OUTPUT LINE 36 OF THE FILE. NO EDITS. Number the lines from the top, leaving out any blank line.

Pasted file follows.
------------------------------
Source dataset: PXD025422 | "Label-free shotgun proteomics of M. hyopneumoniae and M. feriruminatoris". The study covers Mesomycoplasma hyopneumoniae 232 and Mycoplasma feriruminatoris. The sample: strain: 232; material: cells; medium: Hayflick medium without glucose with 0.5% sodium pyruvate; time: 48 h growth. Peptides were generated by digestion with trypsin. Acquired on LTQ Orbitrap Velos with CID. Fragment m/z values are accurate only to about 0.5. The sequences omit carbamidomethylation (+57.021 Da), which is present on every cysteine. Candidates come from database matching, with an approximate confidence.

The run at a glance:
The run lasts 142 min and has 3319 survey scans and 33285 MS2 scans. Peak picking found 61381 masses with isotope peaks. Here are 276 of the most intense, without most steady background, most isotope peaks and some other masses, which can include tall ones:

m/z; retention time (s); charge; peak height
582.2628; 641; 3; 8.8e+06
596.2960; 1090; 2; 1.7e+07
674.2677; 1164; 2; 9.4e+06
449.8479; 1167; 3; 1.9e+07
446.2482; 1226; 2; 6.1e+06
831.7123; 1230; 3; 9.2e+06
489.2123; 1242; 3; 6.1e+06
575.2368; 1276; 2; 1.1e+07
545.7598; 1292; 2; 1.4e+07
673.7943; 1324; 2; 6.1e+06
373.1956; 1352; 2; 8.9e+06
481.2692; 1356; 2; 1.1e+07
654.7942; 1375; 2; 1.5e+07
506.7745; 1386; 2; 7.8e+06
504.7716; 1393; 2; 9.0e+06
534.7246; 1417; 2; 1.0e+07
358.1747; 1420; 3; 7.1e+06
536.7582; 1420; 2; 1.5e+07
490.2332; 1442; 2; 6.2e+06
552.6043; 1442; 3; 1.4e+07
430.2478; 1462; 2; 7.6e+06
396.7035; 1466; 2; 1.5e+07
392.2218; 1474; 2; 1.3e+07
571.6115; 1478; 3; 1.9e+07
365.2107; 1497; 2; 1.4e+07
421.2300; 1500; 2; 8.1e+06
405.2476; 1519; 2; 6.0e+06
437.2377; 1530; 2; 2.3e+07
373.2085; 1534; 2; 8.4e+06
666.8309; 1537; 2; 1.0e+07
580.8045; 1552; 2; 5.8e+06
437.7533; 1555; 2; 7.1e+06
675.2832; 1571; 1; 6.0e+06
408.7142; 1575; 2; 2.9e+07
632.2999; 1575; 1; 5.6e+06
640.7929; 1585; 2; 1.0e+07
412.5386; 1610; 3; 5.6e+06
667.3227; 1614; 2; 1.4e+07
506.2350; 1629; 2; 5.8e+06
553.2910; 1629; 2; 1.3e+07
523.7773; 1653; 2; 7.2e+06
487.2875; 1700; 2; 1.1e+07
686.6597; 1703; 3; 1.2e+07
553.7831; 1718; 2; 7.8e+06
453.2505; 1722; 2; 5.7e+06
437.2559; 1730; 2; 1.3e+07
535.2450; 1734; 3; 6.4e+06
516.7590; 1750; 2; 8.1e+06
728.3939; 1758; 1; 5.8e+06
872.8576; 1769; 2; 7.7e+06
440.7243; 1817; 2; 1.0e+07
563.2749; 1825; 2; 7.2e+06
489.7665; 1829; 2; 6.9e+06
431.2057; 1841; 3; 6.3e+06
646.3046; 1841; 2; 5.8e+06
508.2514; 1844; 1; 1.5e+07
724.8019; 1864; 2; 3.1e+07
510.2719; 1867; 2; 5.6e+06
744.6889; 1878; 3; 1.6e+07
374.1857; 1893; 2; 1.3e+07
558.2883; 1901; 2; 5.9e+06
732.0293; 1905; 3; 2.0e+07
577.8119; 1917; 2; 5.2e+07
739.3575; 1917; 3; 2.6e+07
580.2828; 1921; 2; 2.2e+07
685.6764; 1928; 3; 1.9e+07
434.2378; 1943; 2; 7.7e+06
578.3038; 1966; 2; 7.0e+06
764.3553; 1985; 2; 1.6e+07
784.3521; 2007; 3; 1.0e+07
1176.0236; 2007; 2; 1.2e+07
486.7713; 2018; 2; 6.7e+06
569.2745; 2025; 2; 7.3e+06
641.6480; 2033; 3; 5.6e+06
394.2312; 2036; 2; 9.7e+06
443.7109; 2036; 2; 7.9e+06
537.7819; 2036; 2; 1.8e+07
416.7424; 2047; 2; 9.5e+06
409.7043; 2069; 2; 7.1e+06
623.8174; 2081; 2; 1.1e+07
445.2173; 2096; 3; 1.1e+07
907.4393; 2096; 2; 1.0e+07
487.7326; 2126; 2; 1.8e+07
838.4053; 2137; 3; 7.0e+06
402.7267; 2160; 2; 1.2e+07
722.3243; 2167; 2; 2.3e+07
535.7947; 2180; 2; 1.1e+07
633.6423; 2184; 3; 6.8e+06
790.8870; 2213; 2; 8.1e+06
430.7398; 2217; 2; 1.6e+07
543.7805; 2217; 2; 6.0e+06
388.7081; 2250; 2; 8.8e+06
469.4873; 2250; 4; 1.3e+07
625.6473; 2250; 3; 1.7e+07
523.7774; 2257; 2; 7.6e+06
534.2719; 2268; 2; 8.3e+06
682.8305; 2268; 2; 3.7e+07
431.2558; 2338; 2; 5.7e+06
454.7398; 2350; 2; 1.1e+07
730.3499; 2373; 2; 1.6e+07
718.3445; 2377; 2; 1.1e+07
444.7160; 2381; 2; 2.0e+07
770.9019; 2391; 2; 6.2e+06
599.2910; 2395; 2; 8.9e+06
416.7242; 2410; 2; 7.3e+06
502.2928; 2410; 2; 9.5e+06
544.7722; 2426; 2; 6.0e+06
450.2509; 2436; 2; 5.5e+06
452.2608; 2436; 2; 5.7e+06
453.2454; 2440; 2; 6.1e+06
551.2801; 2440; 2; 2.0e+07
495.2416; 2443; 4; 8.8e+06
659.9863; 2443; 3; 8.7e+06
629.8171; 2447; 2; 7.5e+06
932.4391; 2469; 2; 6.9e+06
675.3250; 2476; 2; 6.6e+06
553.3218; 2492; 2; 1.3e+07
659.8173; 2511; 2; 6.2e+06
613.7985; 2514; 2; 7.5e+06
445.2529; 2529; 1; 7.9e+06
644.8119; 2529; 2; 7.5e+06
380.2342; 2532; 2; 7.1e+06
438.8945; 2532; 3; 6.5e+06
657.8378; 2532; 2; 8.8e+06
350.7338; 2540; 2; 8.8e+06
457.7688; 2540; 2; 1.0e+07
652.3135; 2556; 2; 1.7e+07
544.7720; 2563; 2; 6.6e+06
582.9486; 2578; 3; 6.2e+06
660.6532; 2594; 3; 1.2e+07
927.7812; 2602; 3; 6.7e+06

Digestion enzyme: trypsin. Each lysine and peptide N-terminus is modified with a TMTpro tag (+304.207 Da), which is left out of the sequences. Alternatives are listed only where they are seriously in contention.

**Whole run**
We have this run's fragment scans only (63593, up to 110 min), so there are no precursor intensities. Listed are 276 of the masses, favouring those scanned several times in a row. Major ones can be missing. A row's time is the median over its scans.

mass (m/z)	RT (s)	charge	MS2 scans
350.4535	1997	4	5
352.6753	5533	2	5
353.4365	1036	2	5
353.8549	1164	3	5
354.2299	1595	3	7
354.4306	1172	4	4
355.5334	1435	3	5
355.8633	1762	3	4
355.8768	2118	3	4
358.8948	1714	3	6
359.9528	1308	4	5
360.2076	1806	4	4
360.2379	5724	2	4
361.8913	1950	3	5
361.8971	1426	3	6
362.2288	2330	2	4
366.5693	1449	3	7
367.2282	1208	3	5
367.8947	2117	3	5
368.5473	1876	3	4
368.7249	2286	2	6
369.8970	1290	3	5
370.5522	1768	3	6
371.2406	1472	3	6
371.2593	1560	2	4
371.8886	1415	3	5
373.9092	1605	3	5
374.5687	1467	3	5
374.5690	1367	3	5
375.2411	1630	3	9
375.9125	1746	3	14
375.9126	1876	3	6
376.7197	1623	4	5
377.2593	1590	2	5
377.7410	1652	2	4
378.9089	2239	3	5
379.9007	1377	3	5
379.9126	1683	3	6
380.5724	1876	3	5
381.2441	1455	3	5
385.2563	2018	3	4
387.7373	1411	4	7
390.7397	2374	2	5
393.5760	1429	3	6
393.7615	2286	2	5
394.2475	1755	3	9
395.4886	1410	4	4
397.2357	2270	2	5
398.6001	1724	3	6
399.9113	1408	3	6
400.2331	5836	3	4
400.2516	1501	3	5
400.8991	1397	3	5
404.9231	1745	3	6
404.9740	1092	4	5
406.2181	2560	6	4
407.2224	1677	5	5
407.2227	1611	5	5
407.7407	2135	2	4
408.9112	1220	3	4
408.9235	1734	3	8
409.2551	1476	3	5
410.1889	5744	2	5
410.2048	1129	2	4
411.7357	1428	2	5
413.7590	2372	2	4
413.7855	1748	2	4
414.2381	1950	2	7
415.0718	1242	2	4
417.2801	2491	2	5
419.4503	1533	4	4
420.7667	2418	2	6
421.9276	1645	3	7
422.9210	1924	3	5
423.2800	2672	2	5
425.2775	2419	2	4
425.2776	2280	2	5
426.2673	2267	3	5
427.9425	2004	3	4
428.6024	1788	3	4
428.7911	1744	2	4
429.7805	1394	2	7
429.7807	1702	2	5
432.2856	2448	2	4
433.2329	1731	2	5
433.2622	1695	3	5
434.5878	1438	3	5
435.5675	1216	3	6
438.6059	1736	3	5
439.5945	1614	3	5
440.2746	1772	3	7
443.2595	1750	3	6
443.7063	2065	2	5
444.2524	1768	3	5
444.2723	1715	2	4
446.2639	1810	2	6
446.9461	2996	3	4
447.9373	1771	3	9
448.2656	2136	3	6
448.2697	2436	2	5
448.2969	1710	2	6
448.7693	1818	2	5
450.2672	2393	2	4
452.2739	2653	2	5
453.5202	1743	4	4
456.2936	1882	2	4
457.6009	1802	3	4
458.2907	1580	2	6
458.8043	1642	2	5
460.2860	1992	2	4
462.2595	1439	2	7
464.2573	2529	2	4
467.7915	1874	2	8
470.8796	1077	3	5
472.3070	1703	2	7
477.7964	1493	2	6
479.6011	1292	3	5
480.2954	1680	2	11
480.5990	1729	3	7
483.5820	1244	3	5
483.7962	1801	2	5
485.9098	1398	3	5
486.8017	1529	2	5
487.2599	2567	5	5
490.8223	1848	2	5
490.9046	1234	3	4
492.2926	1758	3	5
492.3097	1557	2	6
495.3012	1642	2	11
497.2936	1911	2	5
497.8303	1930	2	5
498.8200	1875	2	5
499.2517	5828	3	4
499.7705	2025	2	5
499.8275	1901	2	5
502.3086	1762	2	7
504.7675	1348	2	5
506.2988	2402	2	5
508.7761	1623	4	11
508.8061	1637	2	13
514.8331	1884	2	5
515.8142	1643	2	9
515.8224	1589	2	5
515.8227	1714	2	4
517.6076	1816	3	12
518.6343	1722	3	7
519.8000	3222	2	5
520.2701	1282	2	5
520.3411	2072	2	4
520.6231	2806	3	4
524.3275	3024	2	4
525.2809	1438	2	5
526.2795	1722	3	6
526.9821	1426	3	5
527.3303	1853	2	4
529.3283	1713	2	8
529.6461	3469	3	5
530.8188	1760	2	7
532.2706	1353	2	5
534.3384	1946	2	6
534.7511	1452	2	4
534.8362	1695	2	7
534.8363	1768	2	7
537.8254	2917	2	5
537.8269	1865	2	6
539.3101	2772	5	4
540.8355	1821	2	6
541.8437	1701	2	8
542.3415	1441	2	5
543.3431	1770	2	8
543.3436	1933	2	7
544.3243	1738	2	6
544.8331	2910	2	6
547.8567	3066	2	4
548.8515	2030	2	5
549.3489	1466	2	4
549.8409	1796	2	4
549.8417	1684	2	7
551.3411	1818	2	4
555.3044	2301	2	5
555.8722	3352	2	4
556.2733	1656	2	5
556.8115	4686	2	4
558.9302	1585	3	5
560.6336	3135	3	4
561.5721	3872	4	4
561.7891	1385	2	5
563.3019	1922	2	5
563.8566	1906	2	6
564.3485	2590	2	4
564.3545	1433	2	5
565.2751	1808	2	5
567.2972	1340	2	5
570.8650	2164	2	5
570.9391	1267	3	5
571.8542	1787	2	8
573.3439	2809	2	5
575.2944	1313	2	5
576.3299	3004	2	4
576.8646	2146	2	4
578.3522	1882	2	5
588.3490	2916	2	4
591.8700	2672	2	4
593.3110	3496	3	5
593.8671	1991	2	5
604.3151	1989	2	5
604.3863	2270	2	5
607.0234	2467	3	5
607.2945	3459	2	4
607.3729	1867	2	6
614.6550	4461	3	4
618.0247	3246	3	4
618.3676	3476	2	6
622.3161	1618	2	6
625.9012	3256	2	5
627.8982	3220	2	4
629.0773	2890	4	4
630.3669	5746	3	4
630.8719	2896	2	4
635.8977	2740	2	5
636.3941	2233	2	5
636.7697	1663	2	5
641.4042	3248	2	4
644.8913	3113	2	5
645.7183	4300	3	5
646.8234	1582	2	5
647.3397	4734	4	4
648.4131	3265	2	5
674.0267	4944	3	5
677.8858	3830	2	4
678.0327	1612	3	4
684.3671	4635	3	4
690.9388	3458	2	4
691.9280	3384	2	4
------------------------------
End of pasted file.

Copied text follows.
437.7533; 1555; 2; 7.1e+06